US consumer prices in 2021 rose at the fastest pace in four decades, the government announced Wednesday, an inflation wave that has troubled President Joe Biden as the economy recovers from the pandemic.
The consumer price index (CPI) in the 12 months to December jumped seven percent, the highest since June 1982, the Labor Department said, with housing, autos and energy among the biggest contributors.
However, month-on-month CPI growth slowed to 0.5 percent from November, indicating the price surge may be nearing a peak.
The world’s largest economy saw a record price increases last year as rising demand and a return to normalcy collided with labor shortages and global supply chain snarls.
While the spike was initially confined to items like used cars and energy, the latest data confirms inflation spread in December beyond those sectors and into consumer staples.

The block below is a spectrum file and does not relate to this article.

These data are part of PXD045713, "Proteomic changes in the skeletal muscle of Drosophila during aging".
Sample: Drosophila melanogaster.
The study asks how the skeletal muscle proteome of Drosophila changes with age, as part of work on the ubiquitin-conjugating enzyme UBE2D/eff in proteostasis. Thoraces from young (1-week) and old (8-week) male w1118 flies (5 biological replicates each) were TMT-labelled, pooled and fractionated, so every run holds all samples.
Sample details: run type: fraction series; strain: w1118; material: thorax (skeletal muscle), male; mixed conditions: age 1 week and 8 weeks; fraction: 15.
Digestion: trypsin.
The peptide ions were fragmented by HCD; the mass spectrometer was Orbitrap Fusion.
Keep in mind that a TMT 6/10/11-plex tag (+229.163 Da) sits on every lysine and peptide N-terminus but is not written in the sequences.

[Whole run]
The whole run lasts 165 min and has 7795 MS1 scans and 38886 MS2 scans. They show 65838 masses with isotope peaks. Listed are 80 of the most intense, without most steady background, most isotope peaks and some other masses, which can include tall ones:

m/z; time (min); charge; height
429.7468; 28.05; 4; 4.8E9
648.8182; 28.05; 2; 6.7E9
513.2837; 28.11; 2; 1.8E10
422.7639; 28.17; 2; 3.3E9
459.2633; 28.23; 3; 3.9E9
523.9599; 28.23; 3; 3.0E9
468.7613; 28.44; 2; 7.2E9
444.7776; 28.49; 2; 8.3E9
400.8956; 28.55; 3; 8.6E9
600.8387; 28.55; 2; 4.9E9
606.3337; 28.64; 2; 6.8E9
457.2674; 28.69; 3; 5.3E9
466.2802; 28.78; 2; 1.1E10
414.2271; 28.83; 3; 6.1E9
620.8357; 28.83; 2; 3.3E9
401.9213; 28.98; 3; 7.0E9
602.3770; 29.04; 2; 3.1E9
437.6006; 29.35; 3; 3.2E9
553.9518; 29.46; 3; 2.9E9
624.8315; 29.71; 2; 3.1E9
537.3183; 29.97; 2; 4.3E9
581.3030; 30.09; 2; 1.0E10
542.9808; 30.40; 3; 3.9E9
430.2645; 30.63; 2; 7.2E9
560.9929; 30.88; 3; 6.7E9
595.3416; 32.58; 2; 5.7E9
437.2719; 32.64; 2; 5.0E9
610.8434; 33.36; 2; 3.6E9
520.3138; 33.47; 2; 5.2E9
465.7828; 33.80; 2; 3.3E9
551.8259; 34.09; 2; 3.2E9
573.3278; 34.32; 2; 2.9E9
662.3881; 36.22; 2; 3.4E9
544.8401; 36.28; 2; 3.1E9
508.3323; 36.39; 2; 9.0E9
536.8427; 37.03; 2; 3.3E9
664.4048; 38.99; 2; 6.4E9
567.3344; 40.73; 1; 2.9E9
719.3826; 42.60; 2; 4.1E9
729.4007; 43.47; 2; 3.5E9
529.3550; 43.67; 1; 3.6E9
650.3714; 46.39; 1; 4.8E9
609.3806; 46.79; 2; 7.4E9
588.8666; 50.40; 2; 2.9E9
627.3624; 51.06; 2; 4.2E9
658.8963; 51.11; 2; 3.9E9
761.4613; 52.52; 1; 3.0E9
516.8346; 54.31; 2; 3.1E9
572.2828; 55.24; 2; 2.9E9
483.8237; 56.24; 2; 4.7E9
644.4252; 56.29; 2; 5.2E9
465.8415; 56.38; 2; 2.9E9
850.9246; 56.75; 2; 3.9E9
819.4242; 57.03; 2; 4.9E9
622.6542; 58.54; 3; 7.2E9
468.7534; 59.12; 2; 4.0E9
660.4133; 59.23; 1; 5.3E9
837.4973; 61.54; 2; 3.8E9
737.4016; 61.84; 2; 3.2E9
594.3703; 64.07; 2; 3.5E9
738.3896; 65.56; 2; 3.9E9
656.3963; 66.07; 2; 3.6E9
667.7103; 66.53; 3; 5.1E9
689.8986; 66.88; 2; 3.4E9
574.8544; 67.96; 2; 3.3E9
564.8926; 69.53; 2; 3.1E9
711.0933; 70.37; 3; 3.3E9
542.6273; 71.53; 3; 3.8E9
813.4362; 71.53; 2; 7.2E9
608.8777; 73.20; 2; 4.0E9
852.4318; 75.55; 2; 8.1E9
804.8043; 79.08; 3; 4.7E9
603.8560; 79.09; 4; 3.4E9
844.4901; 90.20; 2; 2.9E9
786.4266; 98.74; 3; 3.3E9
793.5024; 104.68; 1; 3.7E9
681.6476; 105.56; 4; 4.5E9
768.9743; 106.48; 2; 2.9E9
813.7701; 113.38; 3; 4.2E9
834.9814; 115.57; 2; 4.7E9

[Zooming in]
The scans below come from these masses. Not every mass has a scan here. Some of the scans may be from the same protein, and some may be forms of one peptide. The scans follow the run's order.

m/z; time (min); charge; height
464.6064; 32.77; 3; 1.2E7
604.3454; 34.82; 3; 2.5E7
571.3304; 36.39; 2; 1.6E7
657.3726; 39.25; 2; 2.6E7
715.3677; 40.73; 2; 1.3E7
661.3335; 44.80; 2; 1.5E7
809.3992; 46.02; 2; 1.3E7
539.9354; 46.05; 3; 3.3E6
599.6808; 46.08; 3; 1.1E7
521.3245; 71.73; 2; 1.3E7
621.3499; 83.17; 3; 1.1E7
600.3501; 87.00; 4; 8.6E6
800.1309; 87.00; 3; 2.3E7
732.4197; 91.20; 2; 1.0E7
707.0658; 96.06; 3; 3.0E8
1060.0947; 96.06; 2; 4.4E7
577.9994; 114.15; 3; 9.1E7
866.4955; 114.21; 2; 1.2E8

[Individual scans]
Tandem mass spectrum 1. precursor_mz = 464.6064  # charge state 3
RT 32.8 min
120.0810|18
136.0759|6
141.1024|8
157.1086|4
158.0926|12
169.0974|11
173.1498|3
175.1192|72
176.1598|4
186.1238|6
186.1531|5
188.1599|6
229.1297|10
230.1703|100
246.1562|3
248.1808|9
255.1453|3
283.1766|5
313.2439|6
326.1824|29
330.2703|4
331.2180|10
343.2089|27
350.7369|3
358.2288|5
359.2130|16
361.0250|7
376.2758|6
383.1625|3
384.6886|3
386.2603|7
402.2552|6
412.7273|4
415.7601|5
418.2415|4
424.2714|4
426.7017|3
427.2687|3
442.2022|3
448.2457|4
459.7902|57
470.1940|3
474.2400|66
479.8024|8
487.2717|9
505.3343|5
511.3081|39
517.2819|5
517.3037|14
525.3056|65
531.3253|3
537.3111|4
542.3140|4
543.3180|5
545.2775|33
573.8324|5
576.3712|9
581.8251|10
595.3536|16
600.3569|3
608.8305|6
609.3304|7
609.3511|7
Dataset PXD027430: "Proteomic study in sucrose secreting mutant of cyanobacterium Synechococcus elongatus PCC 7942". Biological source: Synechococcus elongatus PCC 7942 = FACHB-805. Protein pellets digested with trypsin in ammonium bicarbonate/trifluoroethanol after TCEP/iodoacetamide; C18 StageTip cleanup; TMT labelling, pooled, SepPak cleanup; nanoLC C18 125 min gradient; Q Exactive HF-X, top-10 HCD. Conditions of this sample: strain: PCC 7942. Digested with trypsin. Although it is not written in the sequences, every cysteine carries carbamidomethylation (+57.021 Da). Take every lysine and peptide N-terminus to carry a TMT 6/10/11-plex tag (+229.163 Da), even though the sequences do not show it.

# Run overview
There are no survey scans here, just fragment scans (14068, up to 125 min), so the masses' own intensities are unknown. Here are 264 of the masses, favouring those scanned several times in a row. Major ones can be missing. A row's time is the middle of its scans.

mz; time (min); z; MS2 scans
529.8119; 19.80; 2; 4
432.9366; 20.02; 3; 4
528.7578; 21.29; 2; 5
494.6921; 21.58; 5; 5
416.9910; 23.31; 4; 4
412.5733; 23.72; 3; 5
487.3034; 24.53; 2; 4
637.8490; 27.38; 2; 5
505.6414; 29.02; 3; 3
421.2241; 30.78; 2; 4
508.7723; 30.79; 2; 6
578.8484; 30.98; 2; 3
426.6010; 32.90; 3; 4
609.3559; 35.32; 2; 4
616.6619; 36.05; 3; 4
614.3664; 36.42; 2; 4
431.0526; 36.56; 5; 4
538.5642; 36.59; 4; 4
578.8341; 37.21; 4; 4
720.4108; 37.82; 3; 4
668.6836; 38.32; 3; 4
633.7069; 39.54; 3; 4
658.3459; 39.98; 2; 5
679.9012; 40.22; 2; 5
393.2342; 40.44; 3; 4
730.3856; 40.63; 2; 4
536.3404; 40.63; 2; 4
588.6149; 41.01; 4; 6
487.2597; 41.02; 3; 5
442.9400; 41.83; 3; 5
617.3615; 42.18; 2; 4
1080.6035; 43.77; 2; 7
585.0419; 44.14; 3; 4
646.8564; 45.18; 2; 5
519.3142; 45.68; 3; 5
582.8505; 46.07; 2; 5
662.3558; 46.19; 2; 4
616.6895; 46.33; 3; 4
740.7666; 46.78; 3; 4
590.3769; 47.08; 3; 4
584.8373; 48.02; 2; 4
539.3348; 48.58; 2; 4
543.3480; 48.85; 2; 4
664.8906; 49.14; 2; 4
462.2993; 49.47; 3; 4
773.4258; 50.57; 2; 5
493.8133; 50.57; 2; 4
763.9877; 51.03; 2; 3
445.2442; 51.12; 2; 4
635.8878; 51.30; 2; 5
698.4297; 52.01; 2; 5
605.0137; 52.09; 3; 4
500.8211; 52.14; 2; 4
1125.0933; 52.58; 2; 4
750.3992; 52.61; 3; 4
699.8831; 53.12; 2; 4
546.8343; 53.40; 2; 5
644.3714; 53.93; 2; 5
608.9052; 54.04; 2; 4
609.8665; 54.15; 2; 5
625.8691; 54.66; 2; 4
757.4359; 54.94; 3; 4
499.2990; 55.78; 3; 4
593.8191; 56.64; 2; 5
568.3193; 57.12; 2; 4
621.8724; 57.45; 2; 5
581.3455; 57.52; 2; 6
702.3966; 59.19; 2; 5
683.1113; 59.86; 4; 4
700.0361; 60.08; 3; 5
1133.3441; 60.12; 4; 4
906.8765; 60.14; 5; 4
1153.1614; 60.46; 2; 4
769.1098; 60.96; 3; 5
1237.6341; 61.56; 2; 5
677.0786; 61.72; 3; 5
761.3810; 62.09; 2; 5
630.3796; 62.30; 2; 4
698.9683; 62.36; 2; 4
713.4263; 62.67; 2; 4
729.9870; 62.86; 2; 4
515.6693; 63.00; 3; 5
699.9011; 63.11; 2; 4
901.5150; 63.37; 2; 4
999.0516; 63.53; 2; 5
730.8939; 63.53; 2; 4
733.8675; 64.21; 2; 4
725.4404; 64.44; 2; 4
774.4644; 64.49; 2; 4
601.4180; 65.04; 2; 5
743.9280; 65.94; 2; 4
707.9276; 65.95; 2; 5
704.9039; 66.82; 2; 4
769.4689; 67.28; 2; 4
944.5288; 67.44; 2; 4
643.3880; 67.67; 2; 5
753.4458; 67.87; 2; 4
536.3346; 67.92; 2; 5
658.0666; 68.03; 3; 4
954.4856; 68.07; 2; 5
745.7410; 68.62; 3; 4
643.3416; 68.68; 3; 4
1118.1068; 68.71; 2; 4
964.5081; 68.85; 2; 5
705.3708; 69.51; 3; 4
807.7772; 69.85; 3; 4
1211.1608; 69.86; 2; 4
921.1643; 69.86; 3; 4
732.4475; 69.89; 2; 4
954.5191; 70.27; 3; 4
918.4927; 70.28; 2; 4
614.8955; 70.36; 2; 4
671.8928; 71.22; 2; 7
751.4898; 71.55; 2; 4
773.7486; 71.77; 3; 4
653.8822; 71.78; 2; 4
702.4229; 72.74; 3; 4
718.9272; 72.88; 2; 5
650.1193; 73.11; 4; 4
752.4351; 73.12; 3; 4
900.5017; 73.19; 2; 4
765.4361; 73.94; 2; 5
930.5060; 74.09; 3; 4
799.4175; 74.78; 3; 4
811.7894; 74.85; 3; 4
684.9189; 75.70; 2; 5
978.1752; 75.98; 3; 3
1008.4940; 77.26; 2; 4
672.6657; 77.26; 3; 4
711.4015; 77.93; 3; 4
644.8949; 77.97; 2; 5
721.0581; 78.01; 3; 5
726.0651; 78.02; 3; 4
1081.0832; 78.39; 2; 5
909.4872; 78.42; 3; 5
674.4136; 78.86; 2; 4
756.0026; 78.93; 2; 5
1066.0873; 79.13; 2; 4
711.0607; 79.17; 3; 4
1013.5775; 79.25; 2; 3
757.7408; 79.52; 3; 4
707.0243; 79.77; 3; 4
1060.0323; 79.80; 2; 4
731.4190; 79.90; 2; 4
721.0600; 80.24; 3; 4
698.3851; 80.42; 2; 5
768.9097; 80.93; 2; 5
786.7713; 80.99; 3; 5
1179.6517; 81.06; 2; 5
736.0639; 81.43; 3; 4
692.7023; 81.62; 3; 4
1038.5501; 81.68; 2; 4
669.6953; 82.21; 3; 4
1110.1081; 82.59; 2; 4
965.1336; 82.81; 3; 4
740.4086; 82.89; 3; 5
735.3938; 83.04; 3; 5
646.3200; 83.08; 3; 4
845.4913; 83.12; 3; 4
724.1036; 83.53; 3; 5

Prices for shelter, including rental properties, were one of the main contributors to the increase, the Labor Department said, rising 4.1 percent in the year, while food rose 6.3 percent.
However, in both cases the monthly increase in the final month of the year was less than in November.
Used car prices jumped 37.3 percent in 2021, the report said, and in December prices accelerated again, rising 3.5 percent from the month prior.
With volatile food and energy prices stripped out, “core” CPI was up 5.5 percent for 2021 — the highest since February 1991, the report said.
Core CPI rose 0.6 percent for the month, faster than analysts anticipated and above its rate of growth in November.